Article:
Monday, October 25, 2010

Poetry for kids or Why everyone should read Shel Silverstein

When my boys were much younger we belonged to a neighborhood playgroup. The kids ranged in age from newborn to kindergarteners. At Christmas we had a book exchange. Everyone brought an anonymous wrapped book and put it either into the "infant/board book" category or in the "older kid" category. I debated the best present to get. After all, I could go to the Dollar store and get a board book but I know I wouldn't have wanted that as a present. I finally found the perfect book:

a 30th Anniversary Edition of Where the Sidewalk Ends

Although a three year old might not dig Shel Silverstein I figured it was a long-term present. I was vastly relieved when the mom who picked my book had a 5 year old. She was the perfect age for the book. Imagine my surprise when the mom opened the book and nearly burst into tears. She announced to the room, "Who would buy an adult book for a child?" in a snide, disappointed voice. I wanted nothing more than to crawl out of the room. This woman obviously had no idea who Shel Silverstein was.

So I am posting here for anyone who doesn't know Shel Silverstein. His work is amazing. And more than anything it is poetry that should be read aloud (as should all poetry, in my opinion).

Lately my boys are getting into reading longer books on their own. But interestingly, they have no desire to move even further up the reading scale and have me read them longer books. While their friends are starting to listen to Harry Potter or The Chronicles of Narnia Eldest and Boy2 still prefer if I read them picture books. Last week Eldest picked up Where the Sidewalk Ends (I bought my own copy at the same time I bought the gift. It has remained on the shelf for a number of years) and they are hooked. Every night they ask for more poems. Both boys want me to read the same book - which is a small miracle of its own.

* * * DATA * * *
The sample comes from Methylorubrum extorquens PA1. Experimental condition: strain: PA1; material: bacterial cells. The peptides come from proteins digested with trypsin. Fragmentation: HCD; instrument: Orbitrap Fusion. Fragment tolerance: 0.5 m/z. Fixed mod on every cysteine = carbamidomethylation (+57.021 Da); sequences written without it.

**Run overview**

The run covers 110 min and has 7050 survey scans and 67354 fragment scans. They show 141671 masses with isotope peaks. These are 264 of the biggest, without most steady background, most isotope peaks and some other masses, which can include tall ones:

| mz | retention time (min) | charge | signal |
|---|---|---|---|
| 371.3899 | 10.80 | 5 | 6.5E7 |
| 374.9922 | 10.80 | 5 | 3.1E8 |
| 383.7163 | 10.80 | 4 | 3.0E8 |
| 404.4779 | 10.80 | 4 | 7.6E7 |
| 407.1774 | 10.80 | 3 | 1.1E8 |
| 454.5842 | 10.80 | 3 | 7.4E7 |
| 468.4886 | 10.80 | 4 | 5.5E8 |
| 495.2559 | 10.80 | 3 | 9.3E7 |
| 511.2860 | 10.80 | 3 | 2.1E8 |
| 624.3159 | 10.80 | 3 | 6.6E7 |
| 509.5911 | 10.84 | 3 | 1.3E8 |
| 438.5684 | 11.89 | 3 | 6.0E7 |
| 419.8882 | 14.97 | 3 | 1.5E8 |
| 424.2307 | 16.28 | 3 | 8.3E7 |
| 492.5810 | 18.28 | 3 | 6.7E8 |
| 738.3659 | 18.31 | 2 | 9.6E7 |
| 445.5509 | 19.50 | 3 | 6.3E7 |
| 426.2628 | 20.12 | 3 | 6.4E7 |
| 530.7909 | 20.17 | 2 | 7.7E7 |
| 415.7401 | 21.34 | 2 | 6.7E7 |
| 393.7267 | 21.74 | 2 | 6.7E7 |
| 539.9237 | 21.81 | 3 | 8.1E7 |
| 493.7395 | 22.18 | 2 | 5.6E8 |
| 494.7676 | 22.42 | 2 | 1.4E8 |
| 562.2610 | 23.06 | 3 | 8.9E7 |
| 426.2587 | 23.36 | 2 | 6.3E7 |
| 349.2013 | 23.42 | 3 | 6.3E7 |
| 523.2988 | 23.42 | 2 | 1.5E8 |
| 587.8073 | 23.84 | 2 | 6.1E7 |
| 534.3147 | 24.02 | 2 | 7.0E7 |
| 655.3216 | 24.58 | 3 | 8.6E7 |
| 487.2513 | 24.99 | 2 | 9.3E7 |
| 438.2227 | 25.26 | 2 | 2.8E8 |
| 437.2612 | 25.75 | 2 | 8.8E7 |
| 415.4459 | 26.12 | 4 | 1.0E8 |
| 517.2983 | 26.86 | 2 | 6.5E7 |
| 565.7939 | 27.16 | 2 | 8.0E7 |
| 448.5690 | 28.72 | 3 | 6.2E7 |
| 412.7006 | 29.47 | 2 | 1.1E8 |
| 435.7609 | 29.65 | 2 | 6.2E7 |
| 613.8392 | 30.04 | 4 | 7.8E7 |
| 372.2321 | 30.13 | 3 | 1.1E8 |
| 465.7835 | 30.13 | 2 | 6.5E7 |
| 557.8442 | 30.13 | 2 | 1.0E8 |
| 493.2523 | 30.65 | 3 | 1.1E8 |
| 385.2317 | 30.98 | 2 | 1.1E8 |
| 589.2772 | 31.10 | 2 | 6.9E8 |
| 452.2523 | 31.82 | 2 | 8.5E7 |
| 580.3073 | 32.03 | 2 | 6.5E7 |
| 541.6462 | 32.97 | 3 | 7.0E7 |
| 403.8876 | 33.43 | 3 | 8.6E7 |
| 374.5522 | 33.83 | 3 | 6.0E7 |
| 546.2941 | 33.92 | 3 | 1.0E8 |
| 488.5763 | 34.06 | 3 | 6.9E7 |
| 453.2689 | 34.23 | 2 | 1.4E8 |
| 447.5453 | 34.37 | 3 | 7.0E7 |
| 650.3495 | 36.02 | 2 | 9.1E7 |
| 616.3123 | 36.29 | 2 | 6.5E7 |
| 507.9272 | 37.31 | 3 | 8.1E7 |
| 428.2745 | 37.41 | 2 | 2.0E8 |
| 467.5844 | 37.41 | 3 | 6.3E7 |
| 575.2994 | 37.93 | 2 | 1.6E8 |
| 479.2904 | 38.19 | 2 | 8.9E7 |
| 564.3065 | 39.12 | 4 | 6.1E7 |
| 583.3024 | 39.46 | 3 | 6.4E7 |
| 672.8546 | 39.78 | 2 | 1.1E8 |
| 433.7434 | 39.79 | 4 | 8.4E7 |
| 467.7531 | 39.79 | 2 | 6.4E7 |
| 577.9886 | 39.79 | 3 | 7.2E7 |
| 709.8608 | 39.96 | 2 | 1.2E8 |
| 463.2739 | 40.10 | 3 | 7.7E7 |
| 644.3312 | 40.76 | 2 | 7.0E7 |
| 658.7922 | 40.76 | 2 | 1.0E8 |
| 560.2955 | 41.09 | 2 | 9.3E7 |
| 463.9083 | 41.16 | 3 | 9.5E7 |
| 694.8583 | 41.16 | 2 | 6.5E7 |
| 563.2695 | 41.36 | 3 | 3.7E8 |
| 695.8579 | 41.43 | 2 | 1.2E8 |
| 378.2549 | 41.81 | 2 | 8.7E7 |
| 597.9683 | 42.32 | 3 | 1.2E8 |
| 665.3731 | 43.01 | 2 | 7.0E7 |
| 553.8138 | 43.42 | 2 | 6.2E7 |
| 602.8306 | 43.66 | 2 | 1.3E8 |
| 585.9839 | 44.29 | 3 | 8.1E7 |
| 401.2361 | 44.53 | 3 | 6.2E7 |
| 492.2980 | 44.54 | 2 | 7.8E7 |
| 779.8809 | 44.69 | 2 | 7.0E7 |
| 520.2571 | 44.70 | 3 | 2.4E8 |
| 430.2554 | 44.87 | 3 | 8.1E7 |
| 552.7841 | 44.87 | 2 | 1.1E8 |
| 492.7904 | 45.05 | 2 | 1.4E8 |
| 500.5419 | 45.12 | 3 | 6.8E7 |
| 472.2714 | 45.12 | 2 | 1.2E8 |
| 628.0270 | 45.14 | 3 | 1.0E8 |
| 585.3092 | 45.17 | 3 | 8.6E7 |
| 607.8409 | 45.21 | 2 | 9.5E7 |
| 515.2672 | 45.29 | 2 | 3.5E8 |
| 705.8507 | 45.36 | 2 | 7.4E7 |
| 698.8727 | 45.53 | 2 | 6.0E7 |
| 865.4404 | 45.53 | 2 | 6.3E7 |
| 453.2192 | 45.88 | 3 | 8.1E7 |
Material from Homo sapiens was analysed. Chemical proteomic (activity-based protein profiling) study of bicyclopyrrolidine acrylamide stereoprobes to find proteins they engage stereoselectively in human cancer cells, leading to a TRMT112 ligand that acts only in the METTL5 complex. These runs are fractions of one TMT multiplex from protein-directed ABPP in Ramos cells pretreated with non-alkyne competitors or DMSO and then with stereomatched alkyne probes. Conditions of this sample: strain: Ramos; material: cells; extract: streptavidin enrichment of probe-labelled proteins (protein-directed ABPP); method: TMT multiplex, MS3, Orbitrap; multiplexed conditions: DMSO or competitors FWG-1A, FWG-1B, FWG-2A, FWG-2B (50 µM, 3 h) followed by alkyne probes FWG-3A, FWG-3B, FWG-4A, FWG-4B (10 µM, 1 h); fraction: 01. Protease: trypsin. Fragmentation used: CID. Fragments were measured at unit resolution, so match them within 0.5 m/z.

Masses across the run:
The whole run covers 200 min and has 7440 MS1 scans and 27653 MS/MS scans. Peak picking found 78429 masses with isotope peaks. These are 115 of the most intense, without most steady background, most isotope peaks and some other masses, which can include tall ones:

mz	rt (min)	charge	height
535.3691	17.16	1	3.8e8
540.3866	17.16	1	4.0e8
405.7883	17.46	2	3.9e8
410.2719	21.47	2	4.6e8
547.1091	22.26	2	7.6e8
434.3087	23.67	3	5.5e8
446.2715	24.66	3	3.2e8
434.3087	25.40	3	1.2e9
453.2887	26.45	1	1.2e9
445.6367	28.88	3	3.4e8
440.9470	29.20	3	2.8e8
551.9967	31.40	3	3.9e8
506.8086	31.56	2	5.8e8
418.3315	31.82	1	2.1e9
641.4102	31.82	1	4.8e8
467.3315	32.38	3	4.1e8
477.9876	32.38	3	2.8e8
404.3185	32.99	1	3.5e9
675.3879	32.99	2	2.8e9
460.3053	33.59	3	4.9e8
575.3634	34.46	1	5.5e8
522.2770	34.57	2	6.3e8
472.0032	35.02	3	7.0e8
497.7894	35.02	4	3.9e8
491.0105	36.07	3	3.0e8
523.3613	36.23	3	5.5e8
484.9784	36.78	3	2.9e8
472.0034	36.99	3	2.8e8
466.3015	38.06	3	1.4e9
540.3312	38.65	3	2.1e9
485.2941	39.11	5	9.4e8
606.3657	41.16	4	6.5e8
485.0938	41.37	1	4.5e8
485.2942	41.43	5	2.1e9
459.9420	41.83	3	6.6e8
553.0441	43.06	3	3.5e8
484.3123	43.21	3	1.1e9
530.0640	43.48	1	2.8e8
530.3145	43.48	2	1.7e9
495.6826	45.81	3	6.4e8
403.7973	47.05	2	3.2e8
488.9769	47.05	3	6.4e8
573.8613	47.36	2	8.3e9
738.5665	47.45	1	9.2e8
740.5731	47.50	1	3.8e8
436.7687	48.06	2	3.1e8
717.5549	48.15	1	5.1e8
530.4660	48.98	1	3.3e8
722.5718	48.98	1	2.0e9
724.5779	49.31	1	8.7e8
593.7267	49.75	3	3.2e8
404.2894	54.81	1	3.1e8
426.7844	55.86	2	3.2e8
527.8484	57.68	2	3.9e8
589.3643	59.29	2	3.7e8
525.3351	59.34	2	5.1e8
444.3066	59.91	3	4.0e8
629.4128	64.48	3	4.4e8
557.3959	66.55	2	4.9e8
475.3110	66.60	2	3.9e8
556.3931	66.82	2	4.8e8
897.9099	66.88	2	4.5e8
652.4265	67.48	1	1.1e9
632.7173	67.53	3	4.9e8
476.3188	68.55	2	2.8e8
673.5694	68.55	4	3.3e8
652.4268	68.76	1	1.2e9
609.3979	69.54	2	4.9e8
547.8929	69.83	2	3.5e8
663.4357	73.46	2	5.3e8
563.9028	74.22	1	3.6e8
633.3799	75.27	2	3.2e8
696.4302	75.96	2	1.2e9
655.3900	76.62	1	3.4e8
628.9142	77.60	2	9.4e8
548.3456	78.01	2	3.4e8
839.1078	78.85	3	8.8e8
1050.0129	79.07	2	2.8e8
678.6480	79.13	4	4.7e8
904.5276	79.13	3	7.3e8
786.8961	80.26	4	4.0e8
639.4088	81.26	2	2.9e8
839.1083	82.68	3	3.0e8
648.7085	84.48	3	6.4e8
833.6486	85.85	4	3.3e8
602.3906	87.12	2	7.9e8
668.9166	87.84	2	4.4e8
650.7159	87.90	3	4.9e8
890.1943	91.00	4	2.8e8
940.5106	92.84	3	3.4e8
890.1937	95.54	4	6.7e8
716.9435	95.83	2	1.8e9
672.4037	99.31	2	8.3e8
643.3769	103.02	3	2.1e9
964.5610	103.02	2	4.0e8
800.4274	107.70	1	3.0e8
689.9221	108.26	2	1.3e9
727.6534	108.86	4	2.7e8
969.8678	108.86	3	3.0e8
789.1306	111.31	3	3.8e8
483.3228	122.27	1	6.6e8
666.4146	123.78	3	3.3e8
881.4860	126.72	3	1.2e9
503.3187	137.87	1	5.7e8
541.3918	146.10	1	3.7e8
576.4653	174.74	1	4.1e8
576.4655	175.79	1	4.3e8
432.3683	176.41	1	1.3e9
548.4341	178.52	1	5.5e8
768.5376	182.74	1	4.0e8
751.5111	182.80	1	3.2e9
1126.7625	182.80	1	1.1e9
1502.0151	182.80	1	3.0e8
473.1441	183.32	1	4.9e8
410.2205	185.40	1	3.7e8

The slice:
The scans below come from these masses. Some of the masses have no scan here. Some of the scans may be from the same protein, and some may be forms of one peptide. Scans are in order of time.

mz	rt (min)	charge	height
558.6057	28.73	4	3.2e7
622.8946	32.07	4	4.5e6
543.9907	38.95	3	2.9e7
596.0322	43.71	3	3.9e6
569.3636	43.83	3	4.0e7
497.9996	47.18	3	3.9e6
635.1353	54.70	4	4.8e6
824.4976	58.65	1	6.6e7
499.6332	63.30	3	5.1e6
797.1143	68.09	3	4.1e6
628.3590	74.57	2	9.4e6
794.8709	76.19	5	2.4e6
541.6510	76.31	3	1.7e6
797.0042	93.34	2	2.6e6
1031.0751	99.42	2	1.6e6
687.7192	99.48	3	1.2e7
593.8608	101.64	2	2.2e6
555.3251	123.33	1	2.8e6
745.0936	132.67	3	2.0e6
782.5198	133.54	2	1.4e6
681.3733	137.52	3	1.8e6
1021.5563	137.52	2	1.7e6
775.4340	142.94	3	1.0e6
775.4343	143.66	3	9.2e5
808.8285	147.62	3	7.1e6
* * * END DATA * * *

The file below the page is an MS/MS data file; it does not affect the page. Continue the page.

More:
The cadence of poetry begs to be read aloud. The silly themes in Silverstein's work appeals to kids of all ages. In school over 50% of my classmates chose to memorize Sarah Cynthia Silvia Stout when we had to recite a poem (while I proudly stood and read Robert Frost's The Mending Wall). Yet as an adult I find I am enjoying the books on a whole different level. Silverstein thrives on the acceptability of difference. For any child who has ever felt awkward or like they didn't fit in, there is a Shel Silverstein poem that will speak to him or her.

A couple of months ago I picked out The Giving Tree and read it to Boy2 who listened appreciatively. At bedtime he asked me to read it again. The next day Eldest grabbed it from his brother's room but never said anything about it. When it came time to return the book to the library I asked if he had read it. His comment, "I didn't think I'd like it from looking at the pictures. But, it was actually really good." I would call that high praise from a 7 year old.

2 comments:

Kelly Dahl said...

We've been enjoying Shel Silverstein too. We have a book called "Dirt on My Shirt" which I recommend for some fun poems too. From your recommendation of Poor Kitty we found Poor Puppy at the library which is the current fav. book in our house. Thanks!

g.n.a.t. said...

Jeff Forxworthy hmm? Not who I would have thought of but it looks cute. I'll check it out. We also just got Jack Prelutsky who I have heard of but never read. I'll let you know.

Glad to hear Poor Puppy is popular. Have you guys read Scaredy Squirrel? Similar type of humor and actually good at making kids aware of the silliness of some of their fears.